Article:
Biron. For the Ass to the Jude: give it him. Jud-as

away: Hol. This is not generous, not gentle, not humble. Boyet. A light for monsieur Judas ; it grows dark,


stumble. Prin. Alas! poor Machabeus, how he hath been

! baited!

Enter Armado. Biron. Hide thy head, Achilles, here comes Hector in arms.

Dum. Tho' my mocks come home by me, I will now be merry:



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King. Hector was but a Trojan in respect of this.
Boyet. But is this Hector ?
King. I think, Hector was not so clean-timber'd.
Long. His leg is too big for He&or.
Dum. More call, certain.
Boyet. No; he is best indu'd in the small.
Biron. This can't be Hetlor.
Dum. He's a God or a Painter, for he makes faces.

Arm. The armipotent Mars, of launces the Almighty,
Gaye Hector a gift,

Dum. A gilt nutmeg.
Biron. A lemon.
Long. Stuck with cloves.
Dum. No, cloven.
Arm. The armipotent Mars, of launces the Almighty,

Gave Hector a gift, the heir of Ilion;
A man fo breath'd, that certain he would fight ye

From morn 'till night, out of his pavilion.
I am that Flower.

Dum. That mint.
Long. That cullambine.

Arm. Sweet lord Longaville, rein thy tongue.
· Long. I must rather give it the rein; for it runs
against Hector.
Dum. Ay, and Hector's a grey-hound.

Arm. The sweet War-man is dead and rotten;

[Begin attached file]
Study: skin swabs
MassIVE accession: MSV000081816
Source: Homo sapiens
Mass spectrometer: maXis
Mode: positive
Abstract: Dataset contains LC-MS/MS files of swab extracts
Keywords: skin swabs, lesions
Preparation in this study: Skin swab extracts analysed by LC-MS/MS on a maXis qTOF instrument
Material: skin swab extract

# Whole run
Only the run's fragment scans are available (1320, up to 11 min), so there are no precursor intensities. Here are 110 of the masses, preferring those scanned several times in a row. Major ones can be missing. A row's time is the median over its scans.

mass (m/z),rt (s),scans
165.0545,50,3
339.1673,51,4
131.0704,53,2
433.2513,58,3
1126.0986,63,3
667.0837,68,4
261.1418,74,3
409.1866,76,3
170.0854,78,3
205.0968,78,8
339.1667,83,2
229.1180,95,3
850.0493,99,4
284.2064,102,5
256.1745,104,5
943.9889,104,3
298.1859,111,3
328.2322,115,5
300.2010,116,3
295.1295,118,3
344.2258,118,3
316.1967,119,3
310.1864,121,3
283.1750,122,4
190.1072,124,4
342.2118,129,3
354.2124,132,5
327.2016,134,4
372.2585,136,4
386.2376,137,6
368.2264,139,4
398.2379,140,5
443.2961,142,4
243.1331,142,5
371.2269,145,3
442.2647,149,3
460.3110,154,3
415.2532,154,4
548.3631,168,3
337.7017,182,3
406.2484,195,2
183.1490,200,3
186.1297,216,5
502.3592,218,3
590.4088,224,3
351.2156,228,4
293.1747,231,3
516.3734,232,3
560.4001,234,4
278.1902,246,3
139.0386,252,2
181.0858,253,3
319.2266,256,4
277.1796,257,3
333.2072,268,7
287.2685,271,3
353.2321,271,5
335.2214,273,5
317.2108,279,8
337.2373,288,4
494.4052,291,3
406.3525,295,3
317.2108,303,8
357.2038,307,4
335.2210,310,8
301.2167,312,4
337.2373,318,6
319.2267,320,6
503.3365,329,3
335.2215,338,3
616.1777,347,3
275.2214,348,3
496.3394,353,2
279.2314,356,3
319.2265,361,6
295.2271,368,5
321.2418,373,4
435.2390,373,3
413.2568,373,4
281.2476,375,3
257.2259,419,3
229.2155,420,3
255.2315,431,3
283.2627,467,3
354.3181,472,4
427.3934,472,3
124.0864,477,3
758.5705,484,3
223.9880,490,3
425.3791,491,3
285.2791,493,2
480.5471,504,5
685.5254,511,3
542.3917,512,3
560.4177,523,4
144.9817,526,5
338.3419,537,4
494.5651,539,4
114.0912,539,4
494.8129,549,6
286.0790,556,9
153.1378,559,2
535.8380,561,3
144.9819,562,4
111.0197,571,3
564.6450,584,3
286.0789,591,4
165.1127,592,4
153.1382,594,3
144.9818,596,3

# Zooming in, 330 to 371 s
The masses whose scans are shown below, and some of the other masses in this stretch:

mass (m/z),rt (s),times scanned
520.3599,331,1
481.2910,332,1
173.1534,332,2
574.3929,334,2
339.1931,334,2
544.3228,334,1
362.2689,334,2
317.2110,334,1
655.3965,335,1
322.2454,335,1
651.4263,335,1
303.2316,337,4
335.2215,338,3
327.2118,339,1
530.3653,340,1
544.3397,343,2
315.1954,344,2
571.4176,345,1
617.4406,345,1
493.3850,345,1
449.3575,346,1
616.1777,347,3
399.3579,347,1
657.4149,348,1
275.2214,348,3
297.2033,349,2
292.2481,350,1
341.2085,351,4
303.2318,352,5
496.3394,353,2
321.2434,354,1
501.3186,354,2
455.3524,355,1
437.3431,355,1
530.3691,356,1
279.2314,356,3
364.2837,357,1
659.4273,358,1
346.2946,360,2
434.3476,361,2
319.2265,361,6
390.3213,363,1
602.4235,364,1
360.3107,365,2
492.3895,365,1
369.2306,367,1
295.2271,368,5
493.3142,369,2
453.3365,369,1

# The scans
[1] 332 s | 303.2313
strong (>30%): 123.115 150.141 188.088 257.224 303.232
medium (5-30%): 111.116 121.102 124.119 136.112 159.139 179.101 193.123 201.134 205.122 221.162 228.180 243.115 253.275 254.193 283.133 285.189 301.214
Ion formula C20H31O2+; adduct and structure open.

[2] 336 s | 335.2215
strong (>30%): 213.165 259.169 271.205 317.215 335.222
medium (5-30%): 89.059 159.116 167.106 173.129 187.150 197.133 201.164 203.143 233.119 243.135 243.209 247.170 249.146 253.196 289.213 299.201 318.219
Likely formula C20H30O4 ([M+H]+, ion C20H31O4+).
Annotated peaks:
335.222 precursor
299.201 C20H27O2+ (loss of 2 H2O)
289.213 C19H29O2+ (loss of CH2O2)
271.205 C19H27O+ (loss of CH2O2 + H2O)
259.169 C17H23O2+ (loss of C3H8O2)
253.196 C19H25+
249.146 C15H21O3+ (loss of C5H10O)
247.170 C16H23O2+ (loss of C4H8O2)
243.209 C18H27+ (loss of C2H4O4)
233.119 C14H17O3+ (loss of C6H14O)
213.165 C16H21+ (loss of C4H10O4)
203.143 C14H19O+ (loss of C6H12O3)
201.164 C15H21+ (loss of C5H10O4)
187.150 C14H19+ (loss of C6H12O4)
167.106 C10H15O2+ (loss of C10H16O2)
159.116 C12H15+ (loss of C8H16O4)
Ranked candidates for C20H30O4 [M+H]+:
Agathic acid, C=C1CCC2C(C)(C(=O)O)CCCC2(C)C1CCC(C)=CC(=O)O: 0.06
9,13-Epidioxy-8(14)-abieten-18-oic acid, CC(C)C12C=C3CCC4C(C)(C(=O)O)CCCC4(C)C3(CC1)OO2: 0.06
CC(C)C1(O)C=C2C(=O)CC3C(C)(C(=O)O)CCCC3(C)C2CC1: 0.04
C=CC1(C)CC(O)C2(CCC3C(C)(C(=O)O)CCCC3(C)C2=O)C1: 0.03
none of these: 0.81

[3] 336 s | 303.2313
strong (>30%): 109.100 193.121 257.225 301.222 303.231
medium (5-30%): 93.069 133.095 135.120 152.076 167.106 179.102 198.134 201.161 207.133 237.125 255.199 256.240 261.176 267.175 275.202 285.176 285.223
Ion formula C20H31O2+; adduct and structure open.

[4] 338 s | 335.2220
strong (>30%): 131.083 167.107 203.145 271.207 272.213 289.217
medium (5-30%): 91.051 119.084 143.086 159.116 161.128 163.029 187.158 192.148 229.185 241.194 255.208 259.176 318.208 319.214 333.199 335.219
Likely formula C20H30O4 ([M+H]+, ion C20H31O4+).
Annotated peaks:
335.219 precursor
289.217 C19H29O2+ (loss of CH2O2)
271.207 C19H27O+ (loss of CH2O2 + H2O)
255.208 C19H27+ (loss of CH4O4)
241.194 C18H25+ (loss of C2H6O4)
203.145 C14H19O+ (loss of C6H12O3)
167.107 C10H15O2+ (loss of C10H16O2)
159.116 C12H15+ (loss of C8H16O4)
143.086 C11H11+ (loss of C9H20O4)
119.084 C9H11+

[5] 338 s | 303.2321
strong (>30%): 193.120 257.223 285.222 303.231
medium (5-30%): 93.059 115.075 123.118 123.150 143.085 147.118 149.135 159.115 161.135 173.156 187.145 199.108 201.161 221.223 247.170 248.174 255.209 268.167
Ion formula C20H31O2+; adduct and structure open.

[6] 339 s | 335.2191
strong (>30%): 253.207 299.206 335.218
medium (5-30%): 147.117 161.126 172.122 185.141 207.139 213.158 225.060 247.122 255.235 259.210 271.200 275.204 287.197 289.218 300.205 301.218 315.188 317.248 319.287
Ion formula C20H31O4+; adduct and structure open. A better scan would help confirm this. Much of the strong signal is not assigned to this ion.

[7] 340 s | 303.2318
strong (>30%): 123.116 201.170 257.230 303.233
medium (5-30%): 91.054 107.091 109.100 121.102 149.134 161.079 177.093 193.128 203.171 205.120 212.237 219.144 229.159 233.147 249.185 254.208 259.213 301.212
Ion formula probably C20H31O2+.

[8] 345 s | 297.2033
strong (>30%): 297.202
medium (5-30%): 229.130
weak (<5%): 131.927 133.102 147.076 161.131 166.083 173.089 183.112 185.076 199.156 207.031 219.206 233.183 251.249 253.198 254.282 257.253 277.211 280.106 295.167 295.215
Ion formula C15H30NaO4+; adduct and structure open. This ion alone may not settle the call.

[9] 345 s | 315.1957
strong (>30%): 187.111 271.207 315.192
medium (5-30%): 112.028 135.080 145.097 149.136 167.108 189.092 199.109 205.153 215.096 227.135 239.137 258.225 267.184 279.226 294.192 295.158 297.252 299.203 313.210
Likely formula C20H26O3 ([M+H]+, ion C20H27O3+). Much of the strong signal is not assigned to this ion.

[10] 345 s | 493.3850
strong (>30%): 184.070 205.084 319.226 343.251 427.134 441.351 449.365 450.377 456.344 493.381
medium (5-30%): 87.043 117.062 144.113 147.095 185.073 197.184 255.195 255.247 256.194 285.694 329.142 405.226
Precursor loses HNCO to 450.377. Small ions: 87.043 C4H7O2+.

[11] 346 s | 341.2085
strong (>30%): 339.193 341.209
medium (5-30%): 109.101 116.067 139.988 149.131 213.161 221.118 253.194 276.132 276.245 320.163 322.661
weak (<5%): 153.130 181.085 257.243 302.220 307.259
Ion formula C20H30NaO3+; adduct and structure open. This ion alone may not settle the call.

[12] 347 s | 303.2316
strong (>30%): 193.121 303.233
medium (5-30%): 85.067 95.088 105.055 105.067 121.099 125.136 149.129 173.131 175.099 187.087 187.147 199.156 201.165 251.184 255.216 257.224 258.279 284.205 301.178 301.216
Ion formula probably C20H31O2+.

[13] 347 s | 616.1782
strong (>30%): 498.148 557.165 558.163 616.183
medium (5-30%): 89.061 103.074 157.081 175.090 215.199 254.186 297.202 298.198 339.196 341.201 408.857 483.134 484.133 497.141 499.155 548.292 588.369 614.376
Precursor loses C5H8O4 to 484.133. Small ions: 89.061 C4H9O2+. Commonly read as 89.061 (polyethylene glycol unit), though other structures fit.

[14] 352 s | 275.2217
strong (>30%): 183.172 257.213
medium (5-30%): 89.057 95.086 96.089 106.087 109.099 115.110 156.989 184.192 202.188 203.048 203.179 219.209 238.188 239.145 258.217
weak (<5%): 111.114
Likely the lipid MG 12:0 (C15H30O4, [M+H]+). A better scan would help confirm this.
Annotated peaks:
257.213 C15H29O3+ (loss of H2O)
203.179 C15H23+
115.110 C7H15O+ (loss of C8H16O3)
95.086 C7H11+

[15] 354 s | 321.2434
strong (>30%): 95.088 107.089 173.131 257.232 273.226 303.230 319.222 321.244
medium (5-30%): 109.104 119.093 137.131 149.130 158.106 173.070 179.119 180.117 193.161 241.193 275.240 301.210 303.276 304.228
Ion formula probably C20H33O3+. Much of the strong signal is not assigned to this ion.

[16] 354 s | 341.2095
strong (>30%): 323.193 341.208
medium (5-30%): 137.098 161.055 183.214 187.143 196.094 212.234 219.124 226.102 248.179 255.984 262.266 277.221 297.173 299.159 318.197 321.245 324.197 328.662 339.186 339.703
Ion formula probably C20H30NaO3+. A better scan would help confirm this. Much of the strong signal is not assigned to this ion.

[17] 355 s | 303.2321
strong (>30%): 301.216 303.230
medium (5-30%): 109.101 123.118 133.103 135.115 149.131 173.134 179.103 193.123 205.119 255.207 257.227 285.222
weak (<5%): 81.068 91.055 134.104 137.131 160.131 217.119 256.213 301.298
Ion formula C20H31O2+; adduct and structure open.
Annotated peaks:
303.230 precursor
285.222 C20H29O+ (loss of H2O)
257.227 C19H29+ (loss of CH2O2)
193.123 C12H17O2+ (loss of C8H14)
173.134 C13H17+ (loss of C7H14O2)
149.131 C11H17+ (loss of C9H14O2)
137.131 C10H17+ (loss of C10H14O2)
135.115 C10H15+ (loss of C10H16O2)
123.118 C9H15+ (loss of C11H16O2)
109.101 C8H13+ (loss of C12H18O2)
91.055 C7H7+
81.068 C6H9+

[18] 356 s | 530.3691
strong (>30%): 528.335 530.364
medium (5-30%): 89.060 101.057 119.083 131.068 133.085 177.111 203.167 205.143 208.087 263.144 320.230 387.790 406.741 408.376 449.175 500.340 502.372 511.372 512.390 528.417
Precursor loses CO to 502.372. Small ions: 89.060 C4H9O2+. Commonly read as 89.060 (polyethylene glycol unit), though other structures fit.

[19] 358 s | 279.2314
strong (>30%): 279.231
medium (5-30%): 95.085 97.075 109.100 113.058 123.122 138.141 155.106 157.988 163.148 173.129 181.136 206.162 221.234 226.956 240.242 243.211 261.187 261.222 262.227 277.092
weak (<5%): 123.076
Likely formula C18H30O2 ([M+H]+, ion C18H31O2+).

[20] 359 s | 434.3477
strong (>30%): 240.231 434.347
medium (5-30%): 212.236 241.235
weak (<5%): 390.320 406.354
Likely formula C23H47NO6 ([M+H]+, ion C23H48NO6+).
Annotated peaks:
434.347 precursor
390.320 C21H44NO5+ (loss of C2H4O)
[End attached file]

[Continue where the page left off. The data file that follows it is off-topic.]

Sweet chucks, beat not the bones of the bury'd :
But I will forward with


device ;
Sweet Royalty, bestow on me the sense of hearing,

Prin. Speak, brave Hector ; we are much delighted.
Arm. I do adore thy sweet Grace's slipper.
Boyet. Loves her by the foot.
Dum. He may not, by the yard.
Arm. This.Hector far surmounted Hannibal.

Coft. The party is gone, fellow He&or, she is gone; she is two months on her way.

Arm. What mean'ft thou?
Coft. Faith, unless you play the honest Trojan, the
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poor wench is caft away ; she's quick, the child brags in her belly already. 'Tis yours. Arm. Dóft thou infamonize me among

Potentates? Thou shalt die.

Coft. Then shall Hector be whipt for Jaquenetta, that is quick by him; and hang'd for Pompey, that is dead


by him.



Duni. Most rare Pompey!
Boyet. Renowned Pompey!

Biron. Greater than great, great, great, great Pompey! Pompey the huge!

Dum. Hector trembles.

Biron. Pompey is mov'd; more Ates, more Ates; ftir then on, stir them on.

Duem. Heitor will challenge him.

Biron. Ay, if he have no more man's blood in's belly than will fup a flea.